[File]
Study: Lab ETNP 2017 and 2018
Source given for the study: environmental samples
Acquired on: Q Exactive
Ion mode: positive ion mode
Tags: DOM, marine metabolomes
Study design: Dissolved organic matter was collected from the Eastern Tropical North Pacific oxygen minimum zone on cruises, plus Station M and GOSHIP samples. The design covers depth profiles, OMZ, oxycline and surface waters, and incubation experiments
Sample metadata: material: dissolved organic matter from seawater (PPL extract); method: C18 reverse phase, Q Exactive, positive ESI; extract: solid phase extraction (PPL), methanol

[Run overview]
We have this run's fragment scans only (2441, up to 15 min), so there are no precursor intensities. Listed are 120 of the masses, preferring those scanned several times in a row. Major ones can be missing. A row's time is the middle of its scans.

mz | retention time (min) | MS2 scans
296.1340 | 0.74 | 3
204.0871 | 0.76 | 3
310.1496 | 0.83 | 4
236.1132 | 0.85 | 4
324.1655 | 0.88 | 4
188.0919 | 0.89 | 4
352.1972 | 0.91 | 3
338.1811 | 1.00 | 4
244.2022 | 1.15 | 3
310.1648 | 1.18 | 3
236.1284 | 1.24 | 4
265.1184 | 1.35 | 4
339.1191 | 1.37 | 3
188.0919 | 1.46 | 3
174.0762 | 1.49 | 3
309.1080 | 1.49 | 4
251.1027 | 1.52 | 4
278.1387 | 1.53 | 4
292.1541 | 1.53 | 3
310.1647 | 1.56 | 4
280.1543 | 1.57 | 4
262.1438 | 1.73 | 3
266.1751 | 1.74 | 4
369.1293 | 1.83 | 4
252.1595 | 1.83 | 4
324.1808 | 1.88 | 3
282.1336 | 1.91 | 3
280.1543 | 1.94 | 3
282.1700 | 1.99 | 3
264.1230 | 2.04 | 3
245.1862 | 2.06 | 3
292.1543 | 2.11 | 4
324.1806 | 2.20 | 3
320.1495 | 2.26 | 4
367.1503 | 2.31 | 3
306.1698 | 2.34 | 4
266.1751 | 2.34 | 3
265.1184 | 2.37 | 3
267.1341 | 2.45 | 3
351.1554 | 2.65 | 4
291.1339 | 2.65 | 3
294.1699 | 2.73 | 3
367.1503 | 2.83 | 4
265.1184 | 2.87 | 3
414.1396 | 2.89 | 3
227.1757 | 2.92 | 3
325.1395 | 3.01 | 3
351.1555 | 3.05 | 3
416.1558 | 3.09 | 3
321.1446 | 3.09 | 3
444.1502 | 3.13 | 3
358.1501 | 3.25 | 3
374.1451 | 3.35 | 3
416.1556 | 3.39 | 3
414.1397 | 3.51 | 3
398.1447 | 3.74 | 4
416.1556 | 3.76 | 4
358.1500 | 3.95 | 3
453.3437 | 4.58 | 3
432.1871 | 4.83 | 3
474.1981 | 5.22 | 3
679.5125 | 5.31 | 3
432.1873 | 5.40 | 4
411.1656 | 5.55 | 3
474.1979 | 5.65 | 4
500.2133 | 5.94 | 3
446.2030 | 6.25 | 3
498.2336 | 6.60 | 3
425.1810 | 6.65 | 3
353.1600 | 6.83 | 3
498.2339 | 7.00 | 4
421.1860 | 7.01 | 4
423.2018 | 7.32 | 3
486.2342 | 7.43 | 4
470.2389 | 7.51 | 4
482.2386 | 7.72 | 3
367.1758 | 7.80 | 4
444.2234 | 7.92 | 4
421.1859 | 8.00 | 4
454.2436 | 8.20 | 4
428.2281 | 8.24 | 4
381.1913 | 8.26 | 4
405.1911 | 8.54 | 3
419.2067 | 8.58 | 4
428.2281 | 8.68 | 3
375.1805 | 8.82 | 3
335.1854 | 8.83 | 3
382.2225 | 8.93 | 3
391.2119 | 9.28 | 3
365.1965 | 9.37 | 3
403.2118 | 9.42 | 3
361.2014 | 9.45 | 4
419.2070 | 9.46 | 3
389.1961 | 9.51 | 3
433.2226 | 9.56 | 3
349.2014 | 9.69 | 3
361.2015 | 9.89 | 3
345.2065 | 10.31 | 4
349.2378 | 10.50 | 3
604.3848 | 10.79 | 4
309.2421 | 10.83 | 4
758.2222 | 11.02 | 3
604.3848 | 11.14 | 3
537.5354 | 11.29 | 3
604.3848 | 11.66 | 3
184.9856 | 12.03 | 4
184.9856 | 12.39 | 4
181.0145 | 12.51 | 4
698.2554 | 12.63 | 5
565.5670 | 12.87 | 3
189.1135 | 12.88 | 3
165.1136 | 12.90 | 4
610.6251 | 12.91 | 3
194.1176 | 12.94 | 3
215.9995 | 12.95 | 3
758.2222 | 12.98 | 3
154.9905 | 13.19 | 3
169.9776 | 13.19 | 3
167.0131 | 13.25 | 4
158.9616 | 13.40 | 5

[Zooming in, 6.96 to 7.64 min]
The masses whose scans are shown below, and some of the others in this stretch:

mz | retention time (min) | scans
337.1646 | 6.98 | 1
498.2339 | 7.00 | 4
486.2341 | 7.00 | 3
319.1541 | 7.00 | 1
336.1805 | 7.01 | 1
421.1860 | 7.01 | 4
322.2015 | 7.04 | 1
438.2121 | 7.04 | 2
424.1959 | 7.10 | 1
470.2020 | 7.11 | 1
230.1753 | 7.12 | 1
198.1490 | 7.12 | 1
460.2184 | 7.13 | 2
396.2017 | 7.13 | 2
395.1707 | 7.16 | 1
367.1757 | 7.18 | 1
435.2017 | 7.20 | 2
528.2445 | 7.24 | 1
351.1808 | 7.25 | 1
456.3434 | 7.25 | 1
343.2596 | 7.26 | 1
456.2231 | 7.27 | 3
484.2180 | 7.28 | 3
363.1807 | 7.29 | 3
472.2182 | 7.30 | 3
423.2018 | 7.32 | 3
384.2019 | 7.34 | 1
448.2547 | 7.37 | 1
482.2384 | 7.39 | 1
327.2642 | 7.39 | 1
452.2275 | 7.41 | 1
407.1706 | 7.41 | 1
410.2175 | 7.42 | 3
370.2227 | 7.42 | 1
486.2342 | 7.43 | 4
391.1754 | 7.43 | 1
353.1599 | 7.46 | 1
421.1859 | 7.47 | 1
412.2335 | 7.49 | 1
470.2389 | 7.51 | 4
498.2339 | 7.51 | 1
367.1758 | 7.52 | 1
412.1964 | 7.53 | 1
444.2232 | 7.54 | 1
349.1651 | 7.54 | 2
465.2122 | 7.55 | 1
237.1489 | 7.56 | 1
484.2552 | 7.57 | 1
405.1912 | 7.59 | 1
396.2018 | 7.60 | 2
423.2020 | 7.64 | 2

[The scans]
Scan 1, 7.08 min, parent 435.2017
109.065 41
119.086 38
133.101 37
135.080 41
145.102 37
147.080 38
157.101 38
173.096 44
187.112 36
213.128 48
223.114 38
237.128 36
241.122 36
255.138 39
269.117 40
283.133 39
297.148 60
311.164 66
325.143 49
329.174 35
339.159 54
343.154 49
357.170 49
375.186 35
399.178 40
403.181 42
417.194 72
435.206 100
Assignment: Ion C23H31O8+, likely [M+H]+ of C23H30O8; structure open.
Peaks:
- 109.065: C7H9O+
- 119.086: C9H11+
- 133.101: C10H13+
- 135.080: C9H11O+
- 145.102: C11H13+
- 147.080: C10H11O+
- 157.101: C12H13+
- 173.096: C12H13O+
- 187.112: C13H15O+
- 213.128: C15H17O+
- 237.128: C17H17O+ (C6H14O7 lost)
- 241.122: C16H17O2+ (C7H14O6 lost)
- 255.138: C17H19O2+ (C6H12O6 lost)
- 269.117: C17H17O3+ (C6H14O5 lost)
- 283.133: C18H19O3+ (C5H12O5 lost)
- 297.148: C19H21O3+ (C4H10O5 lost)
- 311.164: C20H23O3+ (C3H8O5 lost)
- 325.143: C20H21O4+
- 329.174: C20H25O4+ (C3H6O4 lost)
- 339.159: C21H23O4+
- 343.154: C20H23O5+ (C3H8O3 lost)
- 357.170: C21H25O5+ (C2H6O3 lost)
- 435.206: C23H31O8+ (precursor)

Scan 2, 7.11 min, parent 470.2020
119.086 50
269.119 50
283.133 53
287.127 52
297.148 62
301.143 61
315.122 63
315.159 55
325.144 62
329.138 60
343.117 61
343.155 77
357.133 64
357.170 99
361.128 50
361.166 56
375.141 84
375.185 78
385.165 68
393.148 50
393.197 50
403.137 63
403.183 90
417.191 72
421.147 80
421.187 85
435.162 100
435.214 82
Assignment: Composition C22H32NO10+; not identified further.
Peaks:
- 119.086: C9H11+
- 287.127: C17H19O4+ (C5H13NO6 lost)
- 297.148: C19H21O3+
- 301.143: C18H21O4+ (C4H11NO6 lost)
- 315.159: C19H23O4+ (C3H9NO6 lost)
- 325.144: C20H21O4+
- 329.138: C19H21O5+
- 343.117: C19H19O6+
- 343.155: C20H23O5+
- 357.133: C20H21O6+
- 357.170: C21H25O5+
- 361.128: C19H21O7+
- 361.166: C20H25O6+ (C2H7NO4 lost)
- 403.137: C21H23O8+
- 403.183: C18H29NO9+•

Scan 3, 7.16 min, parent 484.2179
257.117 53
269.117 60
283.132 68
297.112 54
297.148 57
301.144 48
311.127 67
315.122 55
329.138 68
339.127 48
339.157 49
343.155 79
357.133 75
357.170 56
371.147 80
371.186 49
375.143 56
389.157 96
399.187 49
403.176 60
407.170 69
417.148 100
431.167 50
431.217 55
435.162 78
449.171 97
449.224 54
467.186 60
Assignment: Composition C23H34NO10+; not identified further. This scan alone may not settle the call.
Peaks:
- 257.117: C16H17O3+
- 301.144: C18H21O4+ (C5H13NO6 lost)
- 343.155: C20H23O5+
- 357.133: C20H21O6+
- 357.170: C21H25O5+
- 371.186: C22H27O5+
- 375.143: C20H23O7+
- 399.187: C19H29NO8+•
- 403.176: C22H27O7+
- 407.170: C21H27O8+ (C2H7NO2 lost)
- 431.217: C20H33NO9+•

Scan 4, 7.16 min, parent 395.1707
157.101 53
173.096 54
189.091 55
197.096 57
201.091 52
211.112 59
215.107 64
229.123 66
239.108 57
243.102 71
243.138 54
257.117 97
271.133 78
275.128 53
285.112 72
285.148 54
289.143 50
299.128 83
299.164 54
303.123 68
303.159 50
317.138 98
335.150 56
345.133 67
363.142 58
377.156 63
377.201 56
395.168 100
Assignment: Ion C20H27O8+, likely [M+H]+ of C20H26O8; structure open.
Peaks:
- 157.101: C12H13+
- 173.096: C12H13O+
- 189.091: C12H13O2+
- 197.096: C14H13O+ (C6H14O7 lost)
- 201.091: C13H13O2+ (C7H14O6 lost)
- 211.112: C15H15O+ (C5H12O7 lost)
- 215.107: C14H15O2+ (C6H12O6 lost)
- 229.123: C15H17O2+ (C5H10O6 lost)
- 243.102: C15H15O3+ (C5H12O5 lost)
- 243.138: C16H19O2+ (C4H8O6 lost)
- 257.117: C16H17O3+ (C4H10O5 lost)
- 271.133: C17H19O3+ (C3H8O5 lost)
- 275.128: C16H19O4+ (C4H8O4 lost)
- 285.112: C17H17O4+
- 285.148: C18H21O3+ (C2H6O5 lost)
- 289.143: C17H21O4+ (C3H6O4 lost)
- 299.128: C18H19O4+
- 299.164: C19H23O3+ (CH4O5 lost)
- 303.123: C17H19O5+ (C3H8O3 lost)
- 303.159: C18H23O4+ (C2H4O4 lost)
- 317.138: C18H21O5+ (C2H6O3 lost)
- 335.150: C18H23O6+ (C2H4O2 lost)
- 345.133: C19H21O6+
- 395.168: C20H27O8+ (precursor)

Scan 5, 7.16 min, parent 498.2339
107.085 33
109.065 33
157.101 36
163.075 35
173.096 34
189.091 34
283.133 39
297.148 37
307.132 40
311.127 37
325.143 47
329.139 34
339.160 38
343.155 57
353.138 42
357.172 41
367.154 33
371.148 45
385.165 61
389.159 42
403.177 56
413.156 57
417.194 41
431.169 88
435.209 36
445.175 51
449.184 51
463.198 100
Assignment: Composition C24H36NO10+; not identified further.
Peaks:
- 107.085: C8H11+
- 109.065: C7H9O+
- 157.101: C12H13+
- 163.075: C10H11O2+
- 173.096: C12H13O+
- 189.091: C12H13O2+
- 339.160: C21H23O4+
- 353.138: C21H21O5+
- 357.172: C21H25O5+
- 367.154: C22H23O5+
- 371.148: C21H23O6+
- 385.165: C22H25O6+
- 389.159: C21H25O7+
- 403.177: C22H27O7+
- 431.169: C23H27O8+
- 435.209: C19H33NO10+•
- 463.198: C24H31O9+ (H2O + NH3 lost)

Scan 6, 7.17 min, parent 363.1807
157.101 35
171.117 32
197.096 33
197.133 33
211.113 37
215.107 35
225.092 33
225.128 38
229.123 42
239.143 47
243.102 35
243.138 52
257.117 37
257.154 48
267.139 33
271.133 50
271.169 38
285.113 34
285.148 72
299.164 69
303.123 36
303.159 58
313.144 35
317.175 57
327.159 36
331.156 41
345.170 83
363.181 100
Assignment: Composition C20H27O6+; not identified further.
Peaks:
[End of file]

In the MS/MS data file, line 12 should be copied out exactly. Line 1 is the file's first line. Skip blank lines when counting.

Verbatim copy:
204.0871 | 0.76 | 3